Plant and Soil

, Volume 404, Issue 1–2, pp 385–398 | Cite as

Effect of topography and litterfall input on fine-scale patch consistency of soil chemical properties in a tropical rainforest

  • Shang-Wen Xia
  • Jin Chen
  • Doug Schaefer
  • Uromi Manage Goodale
Regular Article



Spatial aggregation of soil chemical properties, or nutrient patches, may be generated by topography and plants and can seasonally fluctuate because of climate. Whether nutrient patches maintain consistency (no change in ranking through sequential sampling), through temporal scales, and whether topography and litterfall contribute to the persistence of such ranking is rarely tested.


In a 1-ha tropical rainforest plot in Southwest China, we measured soil pH, total N, NH4–N, NO3–N, and available P and K for four times and assessed the patch structure (patterns of patch distribution) and their temporal consistency. We then tested how structure and consistency of chemical soil properties were affected by topography and chemical inputs from litterfall.


All soil chemical properties showed significant seasonal fluctuations, but patch consistency was higher for soil pH, total N, and available P and K compared to NH4–N or NO3–N. Topography influenced pH patch consistency while annual litterfall input was important for maintaining patch consistency in total N and available P and K.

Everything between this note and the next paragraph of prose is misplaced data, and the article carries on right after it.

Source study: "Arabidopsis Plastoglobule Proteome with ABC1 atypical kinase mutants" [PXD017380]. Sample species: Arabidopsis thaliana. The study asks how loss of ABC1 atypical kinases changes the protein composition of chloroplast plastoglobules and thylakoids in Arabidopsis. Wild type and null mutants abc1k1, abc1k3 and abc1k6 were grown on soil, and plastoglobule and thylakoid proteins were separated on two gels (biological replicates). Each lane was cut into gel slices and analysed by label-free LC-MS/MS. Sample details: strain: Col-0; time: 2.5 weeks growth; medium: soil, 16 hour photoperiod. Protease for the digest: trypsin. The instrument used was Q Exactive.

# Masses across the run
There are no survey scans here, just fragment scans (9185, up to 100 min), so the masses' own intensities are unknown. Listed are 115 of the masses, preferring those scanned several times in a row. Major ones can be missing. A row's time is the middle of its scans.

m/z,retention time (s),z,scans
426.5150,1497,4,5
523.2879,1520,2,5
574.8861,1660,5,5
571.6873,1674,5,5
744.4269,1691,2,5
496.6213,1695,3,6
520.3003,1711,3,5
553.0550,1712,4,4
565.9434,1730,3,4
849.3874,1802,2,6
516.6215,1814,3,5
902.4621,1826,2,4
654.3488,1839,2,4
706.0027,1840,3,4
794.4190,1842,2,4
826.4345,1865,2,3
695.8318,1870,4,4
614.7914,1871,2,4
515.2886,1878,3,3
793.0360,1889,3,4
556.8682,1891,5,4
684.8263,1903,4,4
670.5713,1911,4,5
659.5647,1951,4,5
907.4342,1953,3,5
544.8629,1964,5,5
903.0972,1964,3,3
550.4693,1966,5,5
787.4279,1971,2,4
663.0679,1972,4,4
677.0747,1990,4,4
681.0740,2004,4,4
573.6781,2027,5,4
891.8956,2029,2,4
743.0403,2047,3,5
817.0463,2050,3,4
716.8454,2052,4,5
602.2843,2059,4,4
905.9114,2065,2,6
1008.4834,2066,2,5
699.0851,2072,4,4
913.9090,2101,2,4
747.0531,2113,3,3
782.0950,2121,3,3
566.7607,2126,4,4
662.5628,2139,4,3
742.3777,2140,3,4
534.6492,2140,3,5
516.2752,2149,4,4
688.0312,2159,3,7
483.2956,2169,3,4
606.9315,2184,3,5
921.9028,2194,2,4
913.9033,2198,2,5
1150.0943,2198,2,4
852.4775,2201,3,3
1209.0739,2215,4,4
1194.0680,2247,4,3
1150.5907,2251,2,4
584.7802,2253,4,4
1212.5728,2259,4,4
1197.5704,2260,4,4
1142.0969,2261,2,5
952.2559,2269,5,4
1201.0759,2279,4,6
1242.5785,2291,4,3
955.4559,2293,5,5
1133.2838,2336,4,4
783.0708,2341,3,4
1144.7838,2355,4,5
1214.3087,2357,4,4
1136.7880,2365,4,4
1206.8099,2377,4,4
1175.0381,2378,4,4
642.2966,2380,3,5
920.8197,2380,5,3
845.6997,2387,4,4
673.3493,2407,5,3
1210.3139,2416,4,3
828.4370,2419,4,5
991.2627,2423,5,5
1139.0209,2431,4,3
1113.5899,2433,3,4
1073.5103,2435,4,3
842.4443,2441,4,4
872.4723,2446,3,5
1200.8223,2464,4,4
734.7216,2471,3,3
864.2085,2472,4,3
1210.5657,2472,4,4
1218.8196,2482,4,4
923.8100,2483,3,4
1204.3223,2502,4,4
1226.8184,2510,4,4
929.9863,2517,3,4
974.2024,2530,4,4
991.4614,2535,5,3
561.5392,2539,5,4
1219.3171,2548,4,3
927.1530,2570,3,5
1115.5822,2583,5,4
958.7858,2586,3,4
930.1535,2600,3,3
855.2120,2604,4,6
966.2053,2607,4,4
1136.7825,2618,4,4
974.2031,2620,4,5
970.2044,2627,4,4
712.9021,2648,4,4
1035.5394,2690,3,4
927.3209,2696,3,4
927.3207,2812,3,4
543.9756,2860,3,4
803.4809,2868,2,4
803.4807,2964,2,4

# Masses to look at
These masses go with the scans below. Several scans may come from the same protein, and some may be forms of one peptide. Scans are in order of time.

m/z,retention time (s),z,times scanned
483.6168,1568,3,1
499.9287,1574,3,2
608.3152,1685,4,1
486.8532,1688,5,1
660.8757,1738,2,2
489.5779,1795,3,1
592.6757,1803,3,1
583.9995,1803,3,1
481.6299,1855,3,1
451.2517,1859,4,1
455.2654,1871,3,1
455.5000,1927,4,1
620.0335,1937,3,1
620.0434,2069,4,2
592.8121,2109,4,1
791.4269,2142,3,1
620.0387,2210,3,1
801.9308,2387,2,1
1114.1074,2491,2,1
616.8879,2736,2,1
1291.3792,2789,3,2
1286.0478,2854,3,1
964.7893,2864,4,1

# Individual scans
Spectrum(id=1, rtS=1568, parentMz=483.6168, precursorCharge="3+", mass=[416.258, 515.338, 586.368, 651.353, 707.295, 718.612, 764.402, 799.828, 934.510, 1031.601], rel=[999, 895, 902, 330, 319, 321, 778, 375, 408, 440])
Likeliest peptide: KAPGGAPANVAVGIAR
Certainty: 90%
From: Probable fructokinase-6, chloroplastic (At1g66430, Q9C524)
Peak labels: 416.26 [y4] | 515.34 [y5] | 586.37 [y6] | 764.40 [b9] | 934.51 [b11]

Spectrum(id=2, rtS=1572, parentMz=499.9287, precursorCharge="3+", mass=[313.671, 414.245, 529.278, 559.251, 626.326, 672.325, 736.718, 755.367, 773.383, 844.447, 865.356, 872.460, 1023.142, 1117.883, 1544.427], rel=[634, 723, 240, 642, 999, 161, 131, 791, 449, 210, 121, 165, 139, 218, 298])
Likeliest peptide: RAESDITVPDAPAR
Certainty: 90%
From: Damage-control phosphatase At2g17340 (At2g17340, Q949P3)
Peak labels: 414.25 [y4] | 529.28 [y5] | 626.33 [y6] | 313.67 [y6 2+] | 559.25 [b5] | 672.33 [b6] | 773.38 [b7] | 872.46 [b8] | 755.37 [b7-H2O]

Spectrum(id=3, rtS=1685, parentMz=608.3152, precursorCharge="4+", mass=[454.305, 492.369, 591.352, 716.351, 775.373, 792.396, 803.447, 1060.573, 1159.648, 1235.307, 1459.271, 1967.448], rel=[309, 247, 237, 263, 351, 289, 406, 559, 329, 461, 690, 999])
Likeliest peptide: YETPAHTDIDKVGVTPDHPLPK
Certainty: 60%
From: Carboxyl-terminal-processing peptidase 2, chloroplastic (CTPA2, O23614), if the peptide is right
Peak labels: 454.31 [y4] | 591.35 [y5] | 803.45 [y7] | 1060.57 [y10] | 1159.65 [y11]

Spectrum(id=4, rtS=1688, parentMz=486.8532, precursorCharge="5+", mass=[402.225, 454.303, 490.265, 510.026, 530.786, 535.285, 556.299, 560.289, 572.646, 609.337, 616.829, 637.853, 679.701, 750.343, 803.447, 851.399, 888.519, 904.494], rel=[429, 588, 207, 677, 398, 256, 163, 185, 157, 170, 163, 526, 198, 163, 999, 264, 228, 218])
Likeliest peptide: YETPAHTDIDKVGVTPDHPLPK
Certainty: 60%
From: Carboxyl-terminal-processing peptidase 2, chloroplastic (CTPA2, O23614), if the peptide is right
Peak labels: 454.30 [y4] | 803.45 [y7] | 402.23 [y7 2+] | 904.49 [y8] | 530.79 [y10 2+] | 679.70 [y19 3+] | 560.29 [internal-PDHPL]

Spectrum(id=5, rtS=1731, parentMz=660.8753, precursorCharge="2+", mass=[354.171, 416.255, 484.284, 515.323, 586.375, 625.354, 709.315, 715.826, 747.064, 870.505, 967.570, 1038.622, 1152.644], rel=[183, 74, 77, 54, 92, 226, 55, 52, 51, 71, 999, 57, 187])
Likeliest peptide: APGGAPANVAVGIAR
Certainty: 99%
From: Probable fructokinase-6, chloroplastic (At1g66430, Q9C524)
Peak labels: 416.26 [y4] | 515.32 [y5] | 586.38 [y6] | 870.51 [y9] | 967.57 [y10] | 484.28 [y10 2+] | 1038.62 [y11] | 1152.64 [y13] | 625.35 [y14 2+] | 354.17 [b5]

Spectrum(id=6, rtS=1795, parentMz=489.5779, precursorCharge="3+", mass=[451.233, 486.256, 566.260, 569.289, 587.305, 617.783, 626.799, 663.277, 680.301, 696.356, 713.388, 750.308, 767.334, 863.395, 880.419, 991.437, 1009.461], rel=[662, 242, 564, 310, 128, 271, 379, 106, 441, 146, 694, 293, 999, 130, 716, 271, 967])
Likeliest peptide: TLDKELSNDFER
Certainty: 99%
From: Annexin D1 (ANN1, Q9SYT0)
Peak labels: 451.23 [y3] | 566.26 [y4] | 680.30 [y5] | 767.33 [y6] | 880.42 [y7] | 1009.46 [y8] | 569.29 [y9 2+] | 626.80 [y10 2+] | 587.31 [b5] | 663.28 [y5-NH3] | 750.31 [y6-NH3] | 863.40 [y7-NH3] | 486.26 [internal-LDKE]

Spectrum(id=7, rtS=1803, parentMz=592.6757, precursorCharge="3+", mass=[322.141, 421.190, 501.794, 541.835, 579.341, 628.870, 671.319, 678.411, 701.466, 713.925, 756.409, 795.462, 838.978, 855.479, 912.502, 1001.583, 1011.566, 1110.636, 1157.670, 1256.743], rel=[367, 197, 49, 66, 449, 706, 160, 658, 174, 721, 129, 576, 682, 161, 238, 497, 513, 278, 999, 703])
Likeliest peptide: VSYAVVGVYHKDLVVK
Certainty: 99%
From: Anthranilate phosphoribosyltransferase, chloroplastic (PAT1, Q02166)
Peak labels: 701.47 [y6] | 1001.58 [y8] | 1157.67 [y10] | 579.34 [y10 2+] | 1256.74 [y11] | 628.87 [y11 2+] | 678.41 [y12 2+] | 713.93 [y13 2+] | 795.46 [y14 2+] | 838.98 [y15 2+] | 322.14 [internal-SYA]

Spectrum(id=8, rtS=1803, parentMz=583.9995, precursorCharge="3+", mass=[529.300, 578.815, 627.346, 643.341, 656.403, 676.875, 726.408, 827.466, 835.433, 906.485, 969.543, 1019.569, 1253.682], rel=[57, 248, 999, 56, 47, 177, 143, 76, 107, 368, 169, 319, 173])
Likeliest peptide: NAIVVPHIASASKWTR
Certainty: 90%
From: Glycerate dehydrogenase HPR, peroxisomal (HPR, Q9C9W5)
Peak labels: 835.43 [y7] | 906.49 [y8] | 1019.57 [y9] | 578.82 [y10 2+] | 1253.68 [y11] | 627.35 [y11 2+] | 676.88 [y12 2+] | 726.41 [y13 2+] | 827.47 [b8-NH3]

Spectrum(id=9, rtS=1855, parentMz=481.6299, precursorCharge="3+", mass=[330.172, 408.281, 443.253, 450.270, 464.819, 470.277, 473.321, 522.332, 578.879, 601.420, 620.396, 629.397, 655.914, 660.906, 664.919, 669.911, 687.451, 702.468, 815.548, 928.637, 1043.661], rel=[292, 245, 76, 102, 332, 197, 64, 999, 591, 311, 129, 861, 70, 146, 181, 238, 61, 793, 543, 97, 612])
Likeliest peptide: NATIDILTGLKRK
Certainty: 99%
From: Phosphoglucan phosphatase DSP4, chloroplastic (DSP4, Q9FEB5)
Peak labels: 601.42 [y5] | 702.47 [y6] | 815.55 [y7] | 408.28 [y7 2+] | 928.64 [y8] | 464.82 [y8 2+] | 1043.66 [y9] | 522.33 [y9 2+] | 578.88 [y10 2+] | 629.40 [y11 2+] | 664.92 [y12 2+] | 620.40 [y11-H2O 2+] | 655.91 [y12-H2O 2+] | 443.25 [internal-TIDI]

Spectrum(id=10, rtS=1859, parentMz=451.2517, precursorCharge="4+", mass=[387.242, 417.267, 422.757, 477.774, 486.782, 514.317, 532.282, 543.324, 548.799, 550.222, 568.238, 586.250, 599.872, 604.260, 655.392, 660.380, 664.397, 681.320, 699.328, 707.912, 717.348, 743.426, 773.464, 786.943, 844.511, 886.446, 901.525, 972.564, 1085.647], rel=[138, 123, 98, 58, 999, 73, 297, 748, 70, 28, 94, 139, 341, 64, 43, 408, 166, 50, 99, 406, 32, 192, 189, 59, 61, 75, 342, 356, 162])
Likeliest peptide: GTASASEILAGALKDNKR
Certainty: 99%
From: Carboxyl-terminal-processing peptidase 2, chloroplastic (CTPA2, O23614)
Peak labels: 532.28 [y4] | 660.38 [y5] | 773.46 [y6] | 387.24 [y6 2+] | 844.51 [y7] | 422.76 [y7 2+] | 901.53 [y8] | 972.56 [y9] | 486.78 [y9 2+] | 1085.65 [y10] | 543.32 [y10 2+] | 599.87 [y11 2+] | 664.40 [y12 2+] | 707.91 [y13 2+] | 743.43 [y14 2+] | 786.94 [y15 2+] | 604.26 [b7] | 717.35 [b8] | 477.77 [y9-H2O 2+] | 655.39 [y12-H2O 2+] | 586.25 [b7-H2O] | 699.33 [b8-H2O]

Fine-scale consistency of patches in soil pH, total N, and available P and K suggest they may exert stable selection pressures on species for niche differentiation, while consistency of soil NH4–N and NO3–N require further study.


Litterfall properties Seasonal fluctuation Soil spatial heterogeneity Topography Xishuangbanna 



This study was supported by National Science Foundation of China (31270566 and 41271278). We thank Lang Ma for his assistance in field. We also thank Xiao-Dong Yang, Alice C. Hughes, Hans Lambers, and Mark Bradford for their suggestions and comments. We appreciate the Biogeochemistry Laboratory of the Xishuangbanna Tropical Botanical Garden for nutrients analysis, the Xishuangbanna Station for Tropical Rain Forest Ecosystem Studies, for providing plot elevation data and field assistance.

Supplementary material

11104_2016_2854_MOESM1_ESM.docx (540 kb)
ESM 1 (DOCX 540 kb)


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Copyright information

© Springer International Publishing Switzerland 2016

Authors and Affiliations

  • Shang-Wen Xia
    • 1
    • 2
  • Jin Chen
    • 1
  • Doug Schaefer
    • 1
  • Uromi Manage Goodale
    • 3
  1. 1.Key Laboratory of Tropical Forest Ecology, Xishuangbanna Tropical Botanical GardenChinese Academy of SciencesXishuangbannaChina
  2. 2.Kunming College of Life ScienceUniversity of Chinese Academy of SciencesBeijingChina
  3. 3.State Key Laboratory of Conservation and Utilization of Subtropical Agro-bioresources, College of ForestryGuangxi UniversityNanningChina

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